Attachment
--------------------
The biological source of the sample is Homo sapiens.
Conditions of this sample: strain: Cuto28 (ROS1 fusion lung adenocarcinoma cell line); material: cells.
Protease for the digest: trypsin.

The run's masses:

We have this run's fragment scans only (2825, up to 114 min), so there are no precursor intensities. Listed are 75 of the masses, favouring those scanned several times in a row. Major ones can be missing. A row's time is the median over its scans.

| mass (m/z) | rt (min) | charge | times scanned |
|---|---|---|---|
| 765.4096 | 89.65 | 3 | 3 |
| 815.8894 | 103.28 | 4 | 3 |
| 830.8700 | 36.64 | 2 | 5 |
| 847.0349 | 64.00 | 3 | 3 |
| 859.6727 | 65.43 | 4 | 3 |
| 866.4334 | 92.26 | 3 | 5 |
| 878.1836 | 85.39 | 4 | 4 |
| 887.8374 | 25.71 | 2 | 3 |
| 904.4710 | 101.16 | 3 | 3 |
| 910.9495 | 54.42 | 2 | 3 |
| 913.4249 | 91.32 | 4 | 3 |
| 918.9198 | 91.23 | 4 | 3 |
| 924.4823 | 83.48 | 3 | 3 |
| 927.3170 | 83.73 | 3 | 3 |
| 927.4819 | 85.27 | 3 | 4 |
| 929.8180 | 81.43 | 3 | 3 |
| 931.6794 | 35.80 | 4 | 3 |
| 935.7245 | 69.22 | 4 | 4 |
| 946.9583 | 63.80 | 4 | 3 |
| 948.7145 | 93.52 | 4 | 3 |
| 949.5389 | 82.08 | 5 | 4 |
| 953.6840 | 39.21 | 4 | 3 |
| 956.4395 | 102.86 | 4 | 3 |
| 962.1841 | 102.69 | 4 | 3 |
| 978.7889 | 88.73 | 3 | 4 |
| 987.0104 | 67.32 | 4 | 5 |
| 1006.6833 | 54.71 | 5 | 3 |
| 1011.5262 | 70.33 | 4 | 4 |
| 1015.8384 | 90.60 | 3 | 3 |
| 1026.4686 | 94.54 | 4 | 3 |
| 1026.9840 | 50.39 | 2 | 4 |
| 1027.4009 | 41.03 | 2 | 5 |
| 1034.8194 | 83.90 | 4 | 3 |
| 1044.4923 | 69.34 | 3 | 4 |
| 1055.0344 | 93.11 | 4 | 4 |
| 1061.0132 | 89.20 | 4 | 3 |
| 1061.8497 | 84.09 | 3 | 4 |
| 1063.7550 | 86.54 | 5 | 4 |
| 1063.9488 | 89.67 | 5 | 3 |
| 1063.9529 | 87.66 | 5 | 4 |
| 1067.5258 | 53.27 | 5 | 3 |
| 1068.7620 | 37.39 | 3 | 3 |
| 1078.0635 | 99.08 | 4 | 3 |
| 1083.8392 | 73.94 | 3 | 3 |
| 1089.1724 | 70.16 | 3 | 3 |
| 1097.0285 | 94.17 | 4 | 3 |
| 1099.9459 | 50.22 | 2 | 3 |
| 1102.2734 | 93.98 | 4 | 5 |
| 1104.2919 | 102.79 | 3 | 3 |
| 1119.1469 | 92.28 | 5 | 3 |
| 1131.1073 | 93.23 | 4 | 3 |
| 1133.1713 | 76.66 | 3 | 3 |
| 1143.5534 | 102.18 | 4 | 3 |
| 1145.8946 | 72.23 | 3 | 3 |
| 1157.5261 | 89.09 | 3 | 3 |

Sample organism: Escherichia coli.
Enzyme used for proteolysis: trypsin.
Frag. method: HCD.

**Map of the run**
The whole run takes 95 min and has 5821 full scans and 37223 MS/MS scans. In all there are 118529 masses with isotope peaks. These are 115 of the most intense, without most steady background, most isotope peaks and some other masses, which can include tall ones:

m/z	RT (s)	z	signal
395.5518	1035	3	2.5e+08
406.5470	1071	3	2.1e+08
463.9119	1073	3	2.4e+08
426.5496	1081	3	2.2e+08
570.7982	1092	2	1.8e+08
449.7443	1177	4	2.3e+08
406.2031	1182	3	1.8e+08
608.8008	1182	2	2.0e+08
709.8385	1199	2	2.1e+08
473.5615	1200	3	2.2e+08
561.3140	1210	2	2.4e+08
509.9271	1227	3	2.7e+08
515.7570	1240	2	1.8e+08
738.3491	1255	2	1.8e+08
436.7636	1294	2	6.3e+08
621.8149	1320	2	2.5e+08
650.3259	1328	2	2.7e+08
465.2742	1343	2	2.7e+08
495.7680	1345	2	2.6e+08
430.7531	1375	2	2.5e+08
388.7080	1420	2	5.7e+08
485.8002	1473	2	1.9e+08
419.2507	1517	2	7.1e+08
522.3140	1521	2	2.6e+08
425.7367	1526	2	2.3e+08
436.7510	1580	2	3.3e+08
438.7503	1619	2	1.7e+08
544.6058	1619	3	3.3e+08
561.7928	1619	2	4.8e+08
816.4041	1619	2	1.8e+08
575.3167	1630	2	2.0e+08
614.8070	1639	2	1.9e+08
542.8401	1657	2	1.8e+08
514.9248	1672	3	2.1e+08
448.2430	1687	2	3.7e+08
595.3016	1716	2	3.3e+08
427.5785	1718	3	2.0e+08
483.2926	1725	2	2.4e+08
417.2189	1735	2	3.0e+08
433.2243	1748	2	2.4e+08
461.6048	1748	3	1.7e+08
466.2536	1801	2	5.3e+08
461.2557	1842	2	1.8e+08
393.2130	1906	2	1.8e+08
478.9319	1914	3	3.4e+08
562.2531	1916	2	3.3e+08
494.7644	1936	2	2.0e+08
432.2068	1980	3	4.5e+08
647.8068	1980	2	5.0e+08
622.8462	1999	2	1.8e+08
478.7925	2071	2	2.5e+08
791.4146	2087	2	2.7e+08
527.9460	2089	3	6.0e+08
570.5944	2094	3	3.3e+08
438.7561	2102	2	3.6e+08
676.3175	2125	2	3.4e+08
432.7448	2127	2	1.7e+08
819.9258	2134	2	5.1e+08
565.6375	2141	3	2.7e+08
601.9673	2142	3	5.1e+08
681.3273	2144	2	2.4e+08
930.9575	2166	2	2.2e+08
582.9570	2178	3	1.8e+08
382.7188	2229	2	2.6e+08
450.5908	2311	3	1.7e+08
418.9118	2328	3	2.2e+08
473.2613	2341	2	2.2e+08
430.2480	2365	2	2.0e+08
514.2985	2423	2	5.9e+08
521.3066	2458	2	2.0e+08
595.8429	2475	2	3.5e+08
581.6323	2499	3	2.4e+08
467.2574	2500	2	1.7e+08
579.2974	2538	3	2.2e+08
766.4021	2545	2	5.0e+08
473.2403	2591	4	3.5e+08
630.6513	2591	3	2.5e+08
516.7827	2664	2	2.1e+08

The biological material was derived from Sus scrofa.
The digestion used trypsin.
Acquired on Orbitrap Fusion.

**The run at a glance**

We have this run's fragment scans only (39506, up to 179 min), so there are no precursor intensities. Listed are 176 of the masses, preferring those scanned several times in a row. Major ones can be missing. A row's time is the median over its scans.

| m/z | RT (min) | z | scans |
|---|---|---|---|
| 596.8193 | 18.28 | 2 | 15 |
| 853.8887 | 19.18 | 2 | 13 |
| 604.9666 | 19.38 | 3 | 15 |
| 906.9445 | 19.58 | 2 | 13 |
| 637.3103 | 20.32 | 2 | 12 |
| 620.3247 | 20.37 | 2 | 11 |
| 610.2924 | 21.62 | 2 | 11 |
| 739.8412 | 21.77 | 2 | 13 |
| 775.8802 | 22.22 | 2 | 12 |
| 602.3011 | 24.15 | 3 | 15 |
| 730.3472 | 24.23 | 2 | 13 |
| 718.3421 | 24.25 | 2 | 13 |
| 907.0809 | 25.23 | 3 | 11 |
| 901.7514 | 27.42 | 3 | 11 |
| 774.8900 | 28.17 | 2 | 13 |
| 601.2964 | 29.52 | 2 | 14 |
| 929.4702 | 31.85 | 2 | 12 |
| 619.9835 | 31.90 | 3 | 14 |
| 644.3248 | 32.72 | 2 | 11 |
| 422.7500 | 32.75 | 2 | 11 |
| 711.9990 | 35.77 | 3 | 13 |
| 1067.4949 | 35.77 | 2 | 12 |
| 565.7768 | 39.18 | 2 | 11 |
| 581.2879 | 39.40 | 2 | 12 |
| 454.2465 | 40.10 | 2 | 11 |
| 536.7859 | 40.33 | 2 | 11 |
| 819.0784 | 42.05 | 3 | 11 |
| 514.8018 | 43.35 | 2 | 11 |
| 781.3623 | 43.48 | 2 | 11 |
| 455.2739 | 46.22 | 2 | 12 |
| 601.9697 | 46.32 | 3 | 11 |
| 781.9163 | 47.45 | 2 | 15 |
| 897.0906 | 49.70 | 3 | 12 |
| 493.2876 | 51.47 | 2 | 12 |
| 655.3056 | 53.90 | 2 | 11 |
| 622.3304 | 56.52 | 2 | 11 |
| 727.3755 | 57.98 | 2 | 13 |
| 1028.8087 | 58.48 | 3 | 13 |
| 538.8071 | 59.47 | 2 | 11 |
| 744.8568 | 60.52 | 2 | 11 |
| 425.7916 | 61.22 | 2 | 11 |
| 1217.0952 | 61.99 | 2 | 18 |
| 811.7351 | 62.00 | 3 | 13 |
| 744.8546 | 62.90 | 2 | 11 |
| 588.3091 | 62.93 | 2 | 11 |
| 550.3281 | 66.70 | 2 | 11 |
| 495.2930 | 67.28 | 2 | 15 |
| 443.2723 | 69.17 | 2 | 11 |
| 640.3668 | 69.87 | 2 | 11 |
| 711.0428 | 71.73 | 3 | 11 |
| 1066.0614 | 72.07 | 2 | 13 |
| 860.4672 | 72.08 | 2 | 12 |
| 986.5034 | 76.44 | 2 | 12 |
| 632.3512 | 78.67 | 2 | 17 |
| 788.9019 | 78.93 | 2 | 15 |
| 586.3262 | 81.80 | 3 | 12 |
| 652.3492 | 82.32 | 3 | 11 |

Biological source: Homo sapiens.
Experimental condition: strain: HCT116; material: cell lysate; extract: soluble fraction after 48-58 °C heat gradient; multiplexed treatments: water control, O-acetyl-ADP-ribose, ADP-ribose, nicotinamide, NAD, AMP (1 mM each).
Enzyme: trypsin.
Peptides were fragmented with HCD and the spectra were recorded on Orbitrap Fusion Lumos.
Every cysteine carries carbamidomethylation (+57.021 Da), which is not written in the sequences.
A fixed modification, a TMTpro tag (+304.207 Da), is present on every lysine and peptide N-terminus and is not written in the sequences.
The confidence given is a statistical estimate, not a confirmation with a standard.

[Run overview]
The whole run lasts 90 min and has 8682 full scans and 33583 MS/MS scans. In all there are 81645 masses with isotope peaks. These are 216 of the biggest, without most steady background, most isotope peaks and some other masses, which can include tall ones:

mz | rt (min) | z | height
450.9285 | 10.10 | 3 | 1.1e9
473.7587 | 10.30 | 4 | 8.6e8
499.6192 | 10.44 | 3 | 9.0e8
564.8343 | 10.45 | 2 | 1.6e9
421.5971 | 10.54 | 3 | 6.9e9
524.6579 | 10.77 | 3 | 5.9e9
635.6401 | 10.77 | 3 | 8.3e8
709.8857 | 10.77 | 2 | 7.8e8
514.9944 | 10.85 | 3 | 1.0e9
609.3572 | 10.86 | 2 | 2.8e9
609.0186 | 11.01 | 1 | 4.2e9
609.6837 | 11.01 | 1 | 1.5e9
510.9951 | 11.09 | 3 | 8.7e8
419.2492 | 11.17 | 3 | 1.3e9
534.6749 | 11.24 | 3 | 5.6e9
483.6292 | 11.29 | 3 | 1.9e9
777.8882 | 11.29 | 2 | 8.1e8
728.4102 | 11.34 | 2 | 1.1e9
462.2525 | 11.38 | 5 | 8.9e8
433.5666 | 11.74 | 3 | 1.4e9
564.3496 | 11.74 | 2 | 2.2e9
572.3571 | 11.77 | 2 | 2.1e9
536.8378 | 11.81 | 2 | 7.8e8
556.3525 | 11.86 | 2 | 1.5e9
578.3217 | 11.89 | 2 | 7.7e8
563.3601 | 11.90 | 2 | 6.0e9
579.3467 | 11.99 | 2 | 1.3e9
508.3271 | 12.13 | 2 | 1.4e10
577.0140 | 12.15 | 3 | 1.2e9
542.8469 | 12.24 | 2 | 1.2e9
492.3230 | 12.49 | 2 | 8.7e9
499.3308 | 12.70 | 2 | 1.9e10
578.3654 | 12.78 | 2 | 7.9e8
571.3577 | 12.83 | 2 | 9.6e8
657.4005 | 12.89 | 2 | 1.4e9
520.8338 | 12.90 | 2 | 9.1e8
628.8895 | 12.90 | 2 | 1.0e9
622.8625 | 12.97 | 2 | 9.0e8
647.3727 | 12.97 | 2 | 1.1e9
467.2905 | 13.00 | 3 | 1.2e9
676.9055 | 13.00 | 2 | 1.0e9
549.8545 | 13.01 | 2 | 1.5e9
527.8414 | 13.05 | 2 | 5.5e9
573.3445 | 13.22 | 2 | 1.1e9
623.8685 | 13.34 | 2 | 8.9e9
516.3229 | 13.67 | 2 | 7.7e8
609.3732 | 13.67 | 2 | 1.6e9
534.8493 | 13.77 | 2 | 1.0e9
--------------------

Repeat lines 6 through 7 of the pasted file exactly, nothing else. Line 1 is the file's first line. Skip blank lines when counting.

| mass (m/z) | rt (min) | charge | times scanned |
|---|---|---|---|